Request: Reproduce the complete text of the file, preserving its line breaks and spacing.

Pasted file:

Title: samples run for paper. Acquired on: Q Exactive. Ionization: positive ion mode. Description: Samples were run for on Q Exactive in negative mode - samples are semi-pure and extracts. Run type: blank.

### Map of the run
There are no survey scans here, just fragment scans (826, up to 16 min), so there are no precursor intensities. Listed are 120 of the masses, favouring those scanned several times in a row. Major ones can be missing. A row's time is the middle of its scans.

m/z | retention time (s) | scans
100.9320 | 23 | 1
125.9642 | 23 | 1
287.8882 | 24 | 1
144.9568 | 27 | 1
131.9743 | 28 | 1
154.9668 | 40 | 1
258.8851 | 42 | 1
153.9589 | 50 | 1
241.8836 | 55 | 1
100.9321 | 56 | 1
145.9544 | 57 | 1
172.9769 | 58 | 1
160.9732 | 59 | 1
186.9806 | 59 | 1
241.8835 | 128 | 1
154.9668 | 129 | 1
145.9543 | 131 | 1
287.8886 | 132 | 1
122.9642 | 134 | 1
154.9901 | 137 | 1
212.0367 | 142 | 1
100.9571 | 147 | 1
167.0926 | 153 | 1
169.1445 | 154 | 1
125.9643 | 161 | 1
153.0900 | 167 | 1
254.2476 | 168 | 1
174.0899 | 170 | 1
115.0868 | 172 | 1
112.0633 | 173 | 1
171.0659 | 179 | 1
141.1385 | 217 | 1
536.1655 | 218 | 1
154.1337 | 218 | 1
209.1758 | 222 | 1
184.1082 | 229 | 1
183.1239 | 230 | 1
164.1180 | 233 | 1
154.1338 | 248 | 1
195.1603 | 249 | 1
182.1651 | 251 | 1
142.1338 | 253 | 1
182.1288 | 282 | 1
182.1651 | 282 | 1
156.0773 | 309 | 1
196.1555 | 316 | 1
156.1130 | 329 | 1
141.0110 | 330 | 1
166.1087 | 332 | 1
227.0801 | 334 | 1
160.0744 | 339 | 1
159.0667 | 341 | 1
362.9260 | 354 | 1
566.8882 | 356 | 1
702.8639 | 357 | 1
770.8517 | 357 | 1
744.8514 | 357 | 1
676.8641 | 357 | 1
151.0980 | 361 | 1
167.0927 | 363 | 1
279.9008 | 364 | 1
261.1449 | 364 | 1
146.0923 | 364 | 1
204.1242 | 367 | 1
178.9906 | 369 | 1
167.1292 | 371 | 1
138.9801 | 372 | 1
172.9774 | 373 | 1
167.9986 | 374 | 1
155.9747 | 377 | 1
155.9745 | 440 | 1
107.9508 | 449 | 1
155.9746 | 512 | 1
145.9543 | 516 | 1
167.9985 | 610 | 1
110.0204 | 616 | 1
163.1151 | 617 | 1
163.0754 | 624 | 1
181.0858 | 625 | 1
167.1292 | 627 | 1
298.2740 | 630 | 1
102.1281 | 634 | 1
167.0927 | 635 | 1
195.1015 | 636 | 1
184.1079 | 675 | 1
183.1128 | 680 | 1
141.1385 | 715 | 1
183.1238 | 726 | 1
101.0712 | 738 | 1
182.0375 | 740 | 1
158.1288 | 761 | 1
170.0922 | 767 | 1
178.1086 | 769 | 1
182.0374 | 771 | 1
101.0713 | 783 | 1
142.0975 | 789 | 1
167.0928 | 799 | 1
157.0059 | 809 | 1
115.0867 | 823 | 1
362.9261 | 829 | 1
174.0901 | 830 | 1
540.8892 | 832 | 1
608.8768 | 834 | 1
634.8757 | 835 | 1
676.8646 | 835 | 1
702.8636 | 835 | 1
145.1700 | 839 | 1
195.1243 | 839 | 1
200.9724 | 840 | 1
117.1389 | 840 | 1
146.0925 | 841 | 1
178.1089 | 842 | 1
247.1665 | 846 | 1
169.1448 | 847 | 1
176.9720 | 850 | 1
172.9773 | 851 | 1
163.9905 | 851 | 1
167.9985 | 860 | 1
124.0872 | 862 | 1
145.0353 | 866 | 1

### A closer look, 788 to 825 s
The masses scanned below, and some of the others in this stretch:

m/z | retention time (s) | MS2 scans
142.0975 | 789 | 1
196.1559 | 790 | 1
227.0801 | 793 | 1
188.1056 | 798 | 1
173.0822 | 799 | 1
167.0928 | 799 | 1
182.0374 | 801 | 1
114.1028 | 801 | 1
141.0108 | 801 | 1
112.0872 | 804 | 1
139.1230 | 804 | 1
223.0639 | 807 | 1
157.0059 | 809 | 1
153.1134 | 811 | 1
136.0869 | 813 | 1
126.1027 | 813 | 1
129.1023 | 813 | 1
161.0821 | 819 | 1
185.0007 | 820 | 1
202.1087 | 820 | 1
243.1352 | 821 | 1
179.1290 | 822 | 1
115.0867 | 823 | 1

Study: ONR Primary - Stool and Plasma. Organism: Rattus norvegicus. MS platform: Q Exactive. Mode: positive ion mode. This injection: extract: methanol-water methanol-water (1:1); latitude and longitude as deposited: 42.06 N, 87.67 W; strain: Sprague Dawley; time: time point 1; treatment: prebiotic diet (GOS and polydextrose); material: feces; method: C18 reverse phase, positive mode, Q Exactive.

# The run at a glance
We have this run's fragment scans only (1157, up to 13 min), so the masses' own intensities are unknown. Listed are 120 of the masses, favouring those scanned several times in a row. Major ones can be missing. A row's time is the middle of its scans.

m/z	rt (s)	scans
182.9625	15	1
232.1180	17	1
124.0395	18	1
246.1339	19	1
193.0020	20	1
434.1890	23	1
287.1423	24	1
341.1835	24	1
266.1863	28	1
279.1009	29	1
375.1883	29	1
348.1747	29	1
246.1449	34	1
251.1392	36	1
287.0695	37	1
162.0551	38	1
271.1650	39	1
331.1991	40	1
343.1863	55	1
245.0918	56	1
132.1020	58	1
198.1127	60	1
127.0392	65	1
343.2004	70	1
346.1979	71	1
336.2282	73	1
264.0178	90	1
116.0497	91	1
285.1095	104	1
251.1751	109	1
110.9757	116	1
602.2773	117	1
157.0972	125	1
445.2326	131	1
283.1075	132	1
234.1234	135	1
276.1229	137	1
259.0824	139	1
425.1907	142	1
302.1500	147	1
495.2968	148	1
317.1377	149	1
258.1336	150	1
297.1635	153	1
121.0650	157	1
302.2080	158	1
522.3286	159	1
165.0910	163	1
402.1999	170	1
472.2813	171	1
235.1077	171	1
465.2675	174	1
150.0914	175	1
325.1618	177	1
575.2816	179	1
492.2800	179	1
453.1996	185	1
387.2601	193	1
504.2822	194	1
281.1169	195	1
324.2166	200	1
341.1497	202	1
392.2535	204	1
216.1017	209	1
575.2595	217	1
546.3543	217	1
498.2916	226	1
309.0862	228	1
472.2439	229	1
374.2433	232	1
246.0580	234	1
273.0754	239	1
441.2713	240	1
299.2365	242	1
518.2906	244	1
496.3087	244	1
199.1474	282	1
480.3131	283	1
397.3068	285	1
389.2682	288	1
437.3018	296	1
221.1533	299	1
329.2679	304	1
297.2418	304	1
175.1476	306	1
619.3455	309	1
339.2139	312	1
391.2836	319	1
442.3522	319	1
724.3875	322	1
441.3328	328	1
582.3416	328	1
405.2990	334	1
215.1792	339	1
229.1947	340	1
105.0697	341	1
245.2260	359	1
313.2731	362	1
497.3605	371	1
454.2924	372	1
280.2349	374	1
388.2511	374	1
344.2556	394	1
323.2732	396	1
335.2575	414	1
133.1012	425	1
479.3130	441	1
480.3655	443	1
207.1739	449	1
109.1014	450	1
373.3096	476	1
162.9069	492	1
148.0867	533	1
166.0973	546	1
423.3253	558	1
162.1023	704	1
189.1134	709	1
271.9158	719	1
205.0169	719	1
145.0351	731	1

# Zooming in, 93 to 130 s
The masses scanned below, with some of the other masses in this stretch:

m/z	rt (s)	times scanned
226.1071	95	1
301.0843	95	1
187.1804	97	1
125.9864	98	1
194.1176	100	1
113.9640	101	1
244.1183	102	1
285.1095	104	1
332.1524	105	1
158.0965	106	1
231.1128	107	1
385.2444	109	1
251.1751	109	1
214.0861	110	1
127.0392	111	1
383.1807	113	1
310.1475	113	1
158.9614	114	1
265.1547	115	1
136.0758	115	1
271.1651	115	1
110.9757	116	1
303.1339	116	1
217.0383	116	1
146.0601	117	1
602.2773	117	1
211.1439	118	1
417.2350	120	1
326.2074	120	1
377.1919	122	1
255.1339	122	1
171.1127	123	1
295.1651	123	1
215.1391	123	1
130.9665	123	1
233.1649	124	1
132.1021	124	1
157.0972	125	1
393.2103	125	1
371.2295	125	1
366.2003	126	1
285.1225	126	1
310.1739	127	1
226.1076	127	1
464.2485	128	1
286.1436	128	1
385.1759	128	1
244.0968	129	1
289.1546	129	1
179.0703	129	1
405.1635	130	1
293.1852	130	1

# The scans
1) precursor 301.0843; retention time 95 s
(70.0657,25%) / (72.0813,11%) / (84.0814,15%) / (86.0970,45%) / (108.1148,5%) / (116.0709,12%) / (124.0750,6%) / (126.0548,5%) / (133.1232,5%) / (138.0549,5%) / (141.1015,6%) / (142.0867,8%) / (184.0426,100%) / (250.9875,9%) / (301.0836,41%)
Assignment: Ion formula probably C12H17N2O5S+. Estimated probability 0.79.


Title: samples run for paper. Acquired on: Q Exactive. Ionization: positive ion mode. Description: Samples were run for on Q Exactive in negative mode - samples are semi-pure and extracts. Run type: blank.

### Map of the run
There are no survey scans here, just fragment scans (826, up to 16 min), so there are no precursor intensities. Listed are 120 of the masses, favouring those scanned several times in a row. Major ones can be missing. A row's time is the middle of its scans.

m/z | retention time (s) | scans
100.9320 | 23 | 1
125.9642 | 23 | 1
287.8882 | 24 | 1
144.9568 | 27 | 1
131.9743 | 28 | 1
154.9668 | 40 | 1
258.8851 | 42 | 1
153.9589 | 50 | 1
241.8836 | 55 | 1
100.9321 | 56 | 1
145.9544 | 57 | 1
172.9769 | 58 | 1
160.9732 | 59 | 1
186.9806 | 59 | 1
241.8835 | 128 | 1
154.9668 | 129 | 1
145.9543 | 131 | 1
287.8886 | 132 | 1
122.9642 | 134 | 1
154.9901 | 137 | 1
212.0367 | 142 | 1
100.9571 | 147 | 1
167.0926 | 153 | 1
169.1445 | 154 | 1
125.9643 | 161 | 1
153.0900 | 167 | 1
254.2476 | 168 | 1
174.0899 | 170 | 1
115.0868 | 172 | 1
112.0633 | 173 | 1
171.0659 | 179 | 1
141.1385 | 217 | 1
536.1655 | 218 | 1
154.1337 | 218 | 1
209.1758 | 222 | 1
184.1082 | 229 | 1
183.1239 | 230 | 1
164.1180 | 233 | 1
154.1338 | 248 | 1
195.1603 | 249 | 1
182.1651 | 251 | 1
142.1338 | 253 | 1
182.1288 | 282 | 1
182.1651 | 282 | 1
156.0773 | 309 | 1
196.1555 | 316 | 1
156.1130 | 329 | 1
141.0110 | 330 | 1
166.1087 | 332 | 1
227.0801 | 334 | 1
160.0744 | 339 | 1
159.0667 | 341 | 1
362.9260 | 354 | 1
566.8882 | 356 | 1
702.8639 | 357 | 1
770.8517 | 357 | 1
744.8514 | 357 | 1
676.8641 | 357 | 1
151.0980 | 361 | 1
167.0927 | 363 | 1
279.9008 | 364 | 1
261.1449 | 364 | 1
146.0923 | 364 | 1
204.1242 | 367 | 1
178.9906 | 369 | 1
167.1292 | 371 | 1
138.9801 | 372 | 1
172.9774 | 373 | 1
167.9986 | 374 | 1
155.9747 | 377 | 1
155.9745 | 440 | 1
107.9508 | 449 | 1
155.9746 | 512 | 1
145.9543 | 516 | 1
167.9985 | 610 | 1
110.0204 | 616 | 1
163.1151 | 617 | 1
163.0754 | 624 | 1
181.0858 | 625 | 1
167.1292 | 627 | 1
298.2740 | 630 | 1
102.1281 | 634 | 1
167.0927 | 635 | 1
195.1015 | 636 | 1
184.1079 | 675 | 1
183.1128 | 680 | 1
141.1385 | 715 | 1
183.1238 | 726 | 1
101.0712 | 738 | 1
182.0375 | 740 | 1
158.1288 | 761 | 1
170.0922 | 767 | 1
178.1086 | 769 | 1
182.0374 | 771 | 1
101.0713 | 783 | 1
142.0975 | 789 | 1
167.0928 | 799 | 1
157.0059 | 809 | 1
115.0867 | 823 | 1
362.9261 | 829 | 1
174.0901 | 830 | 1
540.8892 | 832 | 1
608.8768 | 834 | 1
634.8757 | 835 | 1
676.8646 | 835 | 1
702.8636 | 835 | 1
145.1700 | 839 | 1
195.1243 | 839 | 1
200.9724 | 840 | 1
117.1389 | 840 | 1
146.0925 | 841 | 1
178.1089 | 842 | 1
247.1665 | 846 | 1
169.1448 | 847 | 1
176.9720 | 850 | 1
172.9773 | 851 | 1
163.9905 | 851 | 1
167.9985 | 860 | 1
124.0872 | 862 | 1
145.0353 | 866 | 1

### A closer look, 788 to 825 s
The masses scanned below, and some of the others in this stretch:

m/z | retention time (s) | MS2 scans
142.0975 | 789 | 1
196.1559 | 790 | 1
227.0801 | 793 | 1
188.1056 | 798 | 1
173.0822 | 799 | 1
167.0928 | 799 | 1
182.0374 | 801 | 1
114.1028 | 801 | 1
141.0108 | 801 | 1
112.0872 | 804 | 1
139.1230 | 804 | 1
223.0639 | 807 | 1
157.0059 | 809 | 1
153.1134 | 811 | 1
136.0869 | 813 | 1
126.1027 | 813 | 1
129.1023 | 813 | 1
161.0821 | 819 | 1
185.0007 | 820 | 1
202.1087 | 820 | 1
243.1352 | 821 | 1
179.1290 | 822 | 1
115.0867 | 823 | 1

Study: ONR Primary - Stool and Plasma. Organism: Rattus norvegicus. MS platform: Q Exactive. Mode: positive ion mode. This injection: extract: methanol-water methanol-water (1:1); latitude and longitude as deposited: 42.06 N, 87.67 W; strain: Sprague Dawley; time: time point 1; treatment: prebiotic diet (GOS and polydextrose); material: feces; method: C18 reverse phase, positive mode, Q Exactive.

# The run at a glance
We have this run's fragment scans only (1157, up to 13 min), so the masses' own intensities are unknown. Listed are 120 of the masses, favouring those scanned several times in a row. Major ones can be missing. A row's time is the middle of its scans.

m/z	rt (s)	scans
182.9625	15	1
232.1180	17	1
124.0395	18	1
246.1339	19	1
193.0020	20	1
434.1890	23	1
287.1423	24	1
341.1835	24	1
266.1863	28	1
279.1009	29	1
375.1883	29	1
348.1747	29	1
246.1449	34	1
251.1392	36	1
287.0695	37	1
162.0551	38	1
271.1650	39	1
331.1991	40	1
343.1863	55	1
245.0918	56	1
132.1020	58	1
198.1127	60	1
127.0392	65	1
343.2004	70	1
346.1979	71	1
336.2282	73	1
264.0178	90	1
116.0497	91	1
285.1095	104	1
251.1751	109	1
110.9757	116	1
602.2773	117	1
157.0972	125	1
445.2326	131	1
283.1075	132	1
234.1234	135	1
276.1229	137	1
259.0824	139	1
425.1907	142	1
302.1500	147	1
495.2968	148	1
317.1377	149	1
258.1336	150	1
297.1635	153	1
121.0650	157	1
302.2080	158	1
522.3286	159	1
165.0910	163	1
402.1999	170	1
472.2813	171	1
235.1077	171	1
465.2675	174	1
150.0914	175	1
325.1618	177	1
575.2816	179	1
492.2800	179	1
453.1996	185	1
387.2601	193	1
504.2822	194	1
281.1169	195	1
324.2166	200	1
341.1497	202	1
392.2535	204	1
216.1017	209	1
575.2595	217	1
546.3543	217	1
498.2916	226	1
309.0862	228	1
472.2439	229	1
374.2433	232	1
246.0580	234	1
273.0754	239	1
441.2713	240	1
299.2365	242	1
518.2906	244	1
496.3087	244	1
199.1474	282	1
480.3131	283	1
397.3068	285	1
389.2682	288	1
437.3018	296	1
221.1533	299	1
329.2679	304	1
297.2418	304	1
175.1476	306	1
619.3455	309	1
339.2139	312	1
391.2836	319	1
442.3522	319	1
724.3875	322	1
441.3328	328	1
582.3416	328	1
405.2990	334	1
215.1792	339	1
229.1947	340	1
105.0697	341	1
245.2260	359	1
313.2731	362	1
497.3605	371	1
454.2924	372	1
280.2349	374	1
388.2511	374	1
344.2556	394	1
323.2732	396	1
335.2575	414	1
133.1012	425	1
479.3130	441	1
480.3655	443	1
207.1739	449	1
109.1014	450	1
373.3096	476	1
162.9069	492	1
148.0867	533	1
166.0973	546	1
423.3253	558	1
162.1023	704	1
189.1134	709	1
271.9158	719	1
205.0169	719	1
145.0351	731	1

# Zooming in, 93 to 130 s
The masses scanned below, with some of the other masses in this stretch:

m/z	rt (s)	times scanned
226.1071	95	1
301.0843	95	1
187.1804	97	1
125.9864	98	1
194.1176	100	1
113.9640	101	1
244.1183	102	1
285.1095	104	1
332.1524	105	1
158.0965	106	1
231.1128	107	1
385.2444	109	1
251.1751	109	1
214.0861	110	1
127.0392	111	1
383.1807	113	1
310.1475	113	1
158.9614	114	1
265.1547	115	1
136.0758	115	1
271.1651	115	1
110.9757	116	1
303.1339	116	1
217.0383	116	1
146.0601	117	1
602.2773	117	1
211.1439	118	1
417.2350	120	1
326.2074	120	1
377.1919	122	1
255.1339	122	1
171.1127	123	1
295.1651	123	1
215.1391	123	1
130.9665	123	1
233.1649	124	1
132.1021	124	1
157.0972	125	1
393.2103	125	1
371.2295	125	1
366.2003	126	1
285.1225	126	1
310.1739	127	1
226.1076	127	1
464.2485	128	1
286.1436	128	1
385.1759	128	1
244.0968	129	1
289.1546	129	1
179.0703	129	1
405.1635	130	1
293.1852	130	1

# The scans
1) precursor 301.0843; retention time 95 s
(70.0657,25%) / (72.0813,11%) / (84.0814,15%) / (86.0970,45%) / (108.1148,5%) / (116.0709,12%) / (124.0750,6%) / (126.0548,5%) / (133.1232,5%) / (138.0549,5%) / (141.1015,6%) / (142.0867,8%) / (184.0426,100%) / (250.9875,9%) / (301.0836,41%)
Assignment: Ion formula probably C12H17N2O5S+. Estimated probability 0.79.